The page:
Law Review: A sampling of new California laws in 2021 | SierraSun.com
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Law Review: A sampling of new California laws in 2021

Our prolific California Legislature has been busy passing hundreds of new laws – needed or not. Here are a few:

Demilitarizing Police Uniforms. Law enforcement may no long wear uniforms that have camouflage or resemble military uniforms with a few exceptions e.g., SWAT teams. This presumably stems from our President sending unmarked federal troops into Portland, Oregon.

Diversifying Publicly Held Corporate Boards. California law already requires publicly held companies headquartered in California to have at least one woman on the Board. That has been expanded, so by Dec. 31, 2021, any California-based publicly held corporation with at least six or more directors must have at least three female directors on its Board; if the number of directors is five then at least two must be women, and if that number is four or less, then the corporation must have at least one female director. Also, by Dec. 31, 2021, any publicly held corporation in California must have one director from an “underrepresented community,” and by the end of 2022, any such corporation with more than four but fewer than nine directors must have a minimum of two directors from underrepresented communities, and such a corporation with nine or more directors must have a minimum of three directors from underrepresented communities. Underrepresented communities is defined as follows: an individual who self-identifies as Black, African American, Hispanic, Latino, Asian, Pacific Islander, Native American, Native Hawaiian, or Alaska Native or who self-identifies as gay, lesbian, bisexual or transgender. I suggest you read the law to get the details.



Minimum Wage Bump. As of the first of the year, California’s minimum wage is $14 an hour at companies with 26 or more employees and $13 at companies smaller than that. It is part of a phased series of increases that will eventually make the state’s minimum wage $15 an hour in 2023.

Family Leave. SB 1383 amends the California Family Rights Act to require any employer with 5 or more employees to grant the employees up to 12 workweeks of unpaid protected leave during any 12-month period to bond with a new child or to care for themselves or a child, parent, grandparent, grandchild, sibling, spouse, or domestic partner. Such employers are also required to grant up to 12 workweeks of protected leave during any 12-month period due to a qualifying exigency related to the employee or employee’s spouse’s active military duty. An employer who employs both parents of a child must grant up to 12-weeks of leave to each employee.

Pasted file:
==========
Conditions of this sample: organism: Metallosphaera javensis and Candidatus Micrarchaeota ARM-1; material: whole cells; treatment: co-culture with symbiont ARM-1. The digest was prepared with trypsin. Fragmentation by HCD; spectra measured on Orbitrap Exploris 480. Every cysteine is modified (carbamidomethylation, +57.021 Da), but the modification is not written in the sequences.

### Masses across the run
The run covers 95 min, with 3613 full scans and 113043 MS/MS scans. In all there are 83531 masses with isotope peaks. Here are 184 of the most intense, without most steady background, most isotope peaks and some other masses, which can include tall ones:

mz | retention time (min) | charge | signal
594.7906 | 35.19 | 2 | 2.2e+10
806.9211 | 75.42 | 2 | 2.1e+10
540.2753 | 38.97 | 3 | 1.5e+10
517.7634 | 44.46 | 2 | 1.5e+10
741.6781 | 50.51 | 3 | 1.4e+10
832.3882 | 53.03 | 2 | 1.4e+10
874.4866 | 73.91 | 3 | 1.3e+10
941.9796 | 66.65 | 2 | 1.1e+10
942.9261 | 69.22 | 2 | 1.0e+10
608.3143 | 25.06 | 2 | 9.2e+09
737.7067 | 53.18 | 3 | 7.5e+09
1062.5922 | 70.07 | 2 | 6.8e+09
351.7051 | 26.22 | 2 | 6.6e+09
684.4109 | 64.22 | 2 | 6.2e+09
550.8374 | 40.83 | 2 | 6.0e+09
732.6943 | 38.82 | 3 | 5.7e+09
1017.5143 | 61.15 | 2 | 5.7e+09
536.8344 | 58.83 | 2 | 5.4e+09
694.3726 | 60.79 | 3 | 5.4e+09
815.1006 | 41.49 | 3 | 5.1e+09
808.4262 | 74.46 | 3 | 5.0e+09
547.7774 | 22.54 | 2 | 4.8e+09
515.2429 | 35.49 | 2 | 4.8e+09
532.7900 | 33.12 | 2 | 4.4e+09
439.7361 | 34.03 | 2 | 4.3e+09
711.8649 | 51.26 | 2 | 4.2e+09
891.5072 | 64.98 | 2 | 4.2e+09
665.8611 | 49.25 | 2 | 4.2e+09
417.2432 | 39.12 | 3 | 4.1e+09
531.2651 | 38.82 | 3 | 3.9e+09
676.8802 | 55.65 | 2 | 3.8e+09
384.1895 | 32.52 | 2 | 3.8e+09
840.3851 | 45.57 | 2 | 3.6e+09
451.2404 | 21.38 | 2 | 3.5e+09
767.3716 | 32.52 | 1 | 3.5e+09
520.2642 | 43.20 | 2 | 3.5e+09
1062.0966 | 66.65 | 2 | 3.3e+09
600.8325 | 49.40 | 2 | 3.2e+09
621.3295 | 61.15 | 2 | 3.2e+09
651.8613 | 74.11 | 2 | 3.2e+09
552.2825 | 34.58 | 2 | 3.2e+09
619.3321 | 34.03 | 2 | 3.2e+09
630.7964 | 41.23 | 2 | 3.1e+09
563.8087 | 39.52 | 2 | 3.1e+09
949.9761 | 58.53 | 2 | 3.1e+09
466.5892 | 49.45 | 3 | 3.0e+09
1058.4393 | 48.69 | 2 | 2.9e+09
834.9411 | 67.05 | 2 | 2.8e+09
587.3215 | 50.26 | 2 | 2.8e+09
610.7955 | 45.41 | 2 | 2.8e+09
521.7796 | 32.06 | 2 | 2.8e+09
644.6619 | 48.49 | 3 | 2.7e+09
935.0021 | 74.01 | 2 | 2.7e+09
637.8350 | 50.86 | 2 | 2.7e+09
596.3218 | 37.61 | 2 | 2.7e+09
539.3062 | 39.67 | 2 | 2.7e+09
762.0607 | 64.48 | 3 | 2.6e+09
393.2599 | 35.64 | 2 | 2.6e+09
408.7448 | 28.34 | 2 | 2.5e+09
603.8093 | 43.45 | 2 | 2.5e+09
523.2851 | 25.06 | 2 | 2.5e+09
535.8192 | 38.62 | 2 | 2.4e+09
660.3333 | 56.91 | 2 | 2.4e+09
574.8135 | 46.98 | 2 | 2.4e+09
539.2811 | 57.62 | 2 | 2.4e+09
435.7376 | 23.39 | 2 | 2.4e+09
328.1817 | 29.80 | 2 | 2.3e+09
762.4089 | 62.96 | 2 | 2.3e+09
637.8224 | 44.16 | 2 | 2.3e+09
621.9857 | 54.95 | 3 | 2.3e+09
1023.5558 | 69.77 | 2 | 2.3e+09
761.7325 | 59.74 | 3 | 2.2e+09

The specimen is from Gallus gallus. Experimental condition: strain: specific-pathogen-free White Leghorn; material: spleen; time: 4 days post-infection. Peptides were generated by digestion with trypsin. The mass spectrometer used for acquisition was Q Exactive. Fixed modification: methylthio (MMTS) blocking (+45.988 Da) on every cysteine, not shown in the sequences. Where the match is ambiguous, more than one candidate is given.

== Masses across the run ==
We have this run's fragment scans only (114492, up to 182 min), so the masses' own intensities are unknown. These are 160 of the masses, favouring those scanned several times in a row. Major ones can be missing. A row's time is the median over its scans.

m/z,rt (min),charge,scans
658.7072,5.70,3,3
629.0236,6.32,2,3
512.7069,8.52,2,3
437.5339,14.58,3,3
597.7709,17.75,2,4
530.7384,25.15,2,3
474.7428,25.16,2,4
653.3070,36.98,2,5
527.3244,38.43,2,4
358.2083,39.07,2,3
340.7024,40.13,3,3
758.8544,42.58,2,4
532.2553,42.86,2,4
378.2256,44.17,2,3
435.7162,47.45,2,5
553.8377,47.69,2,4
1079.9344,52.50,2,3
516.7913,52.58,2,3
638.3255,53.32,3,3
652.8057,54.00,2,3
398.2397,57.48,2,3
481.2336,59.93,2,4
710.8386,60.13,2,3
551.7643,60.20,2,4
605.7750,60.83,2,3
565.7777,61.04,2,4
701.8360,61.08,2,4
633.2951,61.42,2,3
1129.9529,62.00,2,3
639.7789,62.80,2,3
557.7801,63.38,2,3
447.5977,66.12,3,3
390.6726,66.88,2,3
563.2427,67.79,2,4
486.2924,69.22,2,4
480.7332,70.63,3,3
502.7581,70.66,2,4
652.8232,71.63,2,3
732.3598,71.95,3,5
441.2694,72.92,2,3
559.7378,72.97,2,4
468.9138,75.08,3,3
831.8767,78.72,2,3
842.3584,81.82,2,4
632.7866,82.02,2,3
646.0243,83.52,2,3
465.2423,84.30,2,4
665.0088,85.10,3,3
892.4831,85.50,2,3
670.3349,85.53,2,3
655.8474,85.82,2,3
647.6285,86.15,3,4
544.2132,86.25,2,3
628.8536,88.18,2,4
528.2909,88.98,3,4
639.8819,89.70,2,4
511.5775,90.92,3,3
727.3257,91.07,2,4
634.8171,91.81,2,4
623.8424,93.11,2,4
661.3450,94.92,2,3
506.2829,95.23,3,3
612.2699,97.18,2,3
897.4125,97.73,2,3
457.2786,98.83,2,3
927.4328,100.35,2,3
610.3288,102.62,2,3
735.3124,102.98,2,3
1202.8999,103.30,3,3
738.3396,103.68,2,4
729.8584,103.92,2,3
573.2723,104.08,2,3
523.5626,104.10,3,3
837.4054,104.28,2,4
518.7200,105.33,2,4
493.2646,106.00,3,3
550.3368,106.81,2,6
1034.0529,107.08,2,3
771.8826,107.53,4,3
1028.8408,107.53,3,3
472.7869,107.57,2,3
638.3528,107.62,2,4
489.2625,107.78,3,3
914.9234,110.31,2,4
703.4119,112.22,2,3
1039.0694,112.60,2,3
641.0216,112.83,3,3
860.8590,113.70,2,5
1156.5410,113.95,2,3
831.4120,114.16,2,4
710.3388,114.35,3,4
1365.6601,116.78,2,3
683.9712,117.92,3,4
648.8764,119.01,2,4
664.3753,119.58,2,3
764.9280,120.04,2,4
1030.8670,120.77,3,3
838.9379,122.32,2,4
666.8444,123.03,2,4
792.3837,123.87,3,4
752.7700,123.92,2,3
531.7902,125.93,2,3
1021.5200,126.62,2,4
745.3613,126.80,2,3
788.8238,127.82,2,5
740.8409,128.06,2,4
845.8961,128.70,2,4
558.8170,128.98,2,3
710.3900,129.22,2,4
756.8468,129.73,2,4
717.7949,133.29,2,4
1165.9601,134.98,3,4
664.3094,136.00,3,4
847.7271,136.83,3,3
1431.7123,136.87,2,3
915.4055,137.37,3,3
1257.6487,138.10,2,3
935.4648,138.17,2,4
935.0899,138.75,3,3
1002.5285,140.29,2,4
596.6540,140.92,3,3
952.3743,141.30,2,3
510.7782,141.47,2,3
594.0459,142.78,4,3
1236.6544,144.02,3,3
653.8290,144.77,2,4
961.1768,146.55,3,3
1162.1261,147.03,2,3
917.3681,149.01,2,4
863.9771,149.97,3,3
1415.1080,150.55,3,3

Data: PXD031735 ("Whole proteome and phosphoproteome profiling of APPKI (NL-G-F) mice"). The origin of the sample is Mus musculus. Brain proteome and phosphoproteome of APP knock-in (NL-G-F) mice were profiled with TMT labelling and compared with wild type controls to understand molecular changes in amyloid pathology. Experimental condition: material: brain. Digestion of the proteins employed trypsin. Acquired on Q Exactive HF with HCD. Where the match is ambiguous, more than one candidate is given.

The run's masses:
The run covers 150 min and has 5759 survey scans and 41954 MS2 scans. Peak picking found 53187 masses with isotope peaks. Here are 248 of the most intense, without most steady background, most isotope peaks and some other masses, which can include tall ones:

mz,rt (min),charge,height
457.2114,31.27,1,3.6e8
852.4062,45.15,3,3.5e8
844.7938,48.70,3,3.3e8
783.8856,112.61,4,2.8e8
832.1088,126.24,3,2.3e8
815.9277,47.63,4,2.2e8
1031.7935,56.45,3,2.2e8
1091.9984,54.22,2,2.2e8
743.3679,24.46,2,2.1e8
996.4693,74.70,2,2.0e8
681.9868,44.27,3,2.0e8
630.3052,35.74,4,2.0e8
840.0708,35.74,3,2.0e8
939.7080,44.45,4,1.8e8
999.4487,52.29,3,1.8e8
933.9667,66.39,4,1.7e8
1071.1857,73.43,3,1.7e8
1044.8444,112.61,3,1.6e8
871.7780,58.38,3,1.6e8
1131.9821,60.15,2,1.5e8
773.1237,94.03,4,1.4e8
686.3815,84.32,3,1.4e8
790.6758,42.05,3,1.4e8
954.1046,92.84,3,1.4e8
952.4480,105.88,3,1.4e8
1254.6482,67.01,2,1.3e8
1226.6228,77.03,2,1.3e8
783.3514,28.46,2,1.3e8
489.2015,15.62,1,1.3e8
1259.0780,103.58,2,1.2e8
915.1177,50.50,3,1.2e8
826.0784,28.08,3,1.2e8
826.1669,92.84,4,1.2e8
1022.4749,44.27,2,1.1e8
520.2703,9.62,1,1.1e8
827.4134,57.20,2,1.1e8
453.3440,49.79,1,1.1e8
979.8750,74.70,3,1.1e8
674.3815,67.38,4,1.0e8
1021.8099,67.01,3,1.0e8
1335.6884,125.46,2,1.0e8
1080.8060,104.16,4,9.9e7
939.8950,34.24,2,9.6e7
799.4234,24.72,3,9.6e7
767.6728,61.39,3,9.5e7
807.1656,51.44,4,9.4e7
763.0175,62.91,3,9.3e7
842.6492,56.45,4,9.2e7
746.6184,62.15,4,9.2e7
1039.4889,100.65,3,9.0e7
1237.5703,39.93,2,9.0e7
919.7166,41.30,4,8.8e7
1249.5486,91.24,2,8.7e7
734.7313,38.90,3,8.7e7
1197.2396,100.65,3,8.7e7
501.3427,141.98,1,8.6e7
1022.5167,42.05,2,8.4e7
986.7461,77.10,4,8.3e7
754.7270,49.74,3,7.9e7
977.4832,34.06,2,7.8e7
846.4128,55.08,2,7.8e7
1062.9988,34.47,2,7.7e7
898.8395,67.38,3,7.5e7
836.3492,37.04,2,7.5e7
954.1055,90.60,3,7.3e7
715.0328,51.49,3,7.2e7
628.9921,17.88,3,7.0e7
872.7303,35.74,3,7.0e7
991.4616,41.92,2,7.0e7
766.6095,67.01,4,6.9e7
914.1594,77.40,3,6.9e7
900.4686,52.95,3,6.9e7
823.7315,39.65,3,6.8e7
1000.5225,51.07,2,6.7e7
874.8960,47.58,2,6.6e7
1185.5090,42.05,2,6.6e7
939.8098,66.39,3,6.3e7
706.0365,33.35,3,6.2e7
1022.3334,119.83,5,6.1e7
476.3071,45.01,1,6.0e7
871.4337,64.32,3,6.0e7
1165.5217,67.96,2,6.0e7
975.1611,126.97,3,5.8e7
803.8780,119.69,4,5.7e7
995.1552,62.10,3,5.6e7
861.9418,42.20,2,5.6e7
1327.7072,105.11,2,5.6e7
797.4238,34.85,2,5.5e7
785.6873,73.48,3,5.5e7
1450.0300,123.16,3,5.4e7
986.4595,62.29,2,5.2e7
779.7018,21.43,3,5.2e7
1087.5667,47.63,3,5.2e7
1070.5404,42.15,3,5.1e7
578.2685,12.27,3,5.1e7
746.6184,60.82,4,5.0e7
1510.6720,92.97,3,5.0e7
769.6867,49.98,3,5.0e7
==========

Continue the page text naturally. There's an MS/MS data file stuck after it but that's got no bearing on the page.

Student Loans. As of July 1, 2021, AB 376 starts a host of new protections for student loan borrowers and makes it harder for lenders to take advantage of people who may not know all of their rights or know how to navigate the sometimes-complex student loan programs. I know something about that.

Insurance Notifications. Under AB 2756, and the Insurance Code, insurers must now prominently notify policy holders if their offer to renew a policy reduces coverage, such as eliminating fire protection, and must get that acknowledged in writing. Believe me, I know something about cancellations of fire policies.

Flavored Tobacco Ban. The new law passed by the Legislature and signed by Governor Gavin bans the sale of all flavored tobacco products in California including menthol cigarettes. The goal supposedly is to make these products less appealing to children and teens. Word is however, that the ban may be delayed as tobacco companies have filed enough signatures to put the new law to a statewide vote. You can be assured any such proposal will not ban flavored tobacco products. There is money in tobacco.

Traffic Safety. Under AB 2285, drivers may be fined if they do not slow down and whenever possible change lanes when encountering a Caltrans vehicle, tow truck or other emergency vehicle with lights flashing on the highway. Under AB 2717, Good Samaritans who rescue an endangered child under the age of six from a locked, unattended vehicle, are immune from civil or criminal liability.

 

BIZARRE LAWS

Just to lighten the mood, I want to remind you that as of 2012, nudity at permitted events is unlawful, but municipalities may be required to issue permits to nudists participating in parades under one court order. And because a long time ago teenagers rode their bicycles and skateboards on frozen swimming pools in Southern California, it is now illegal to ride your bike in a public pool.

Jim Porter is an attorney with Porter Simon licensed in California and Nevada, with offices in Truckee and Tahoe City, California, and Reno, Nevada. Jim’s practice areas include: real estate, development, construction, business, HOAs, contracts, personal injury, accidents, mediation and other transactional matters. He may be reached at porter@portersimon.com or http://www.portersimon.com.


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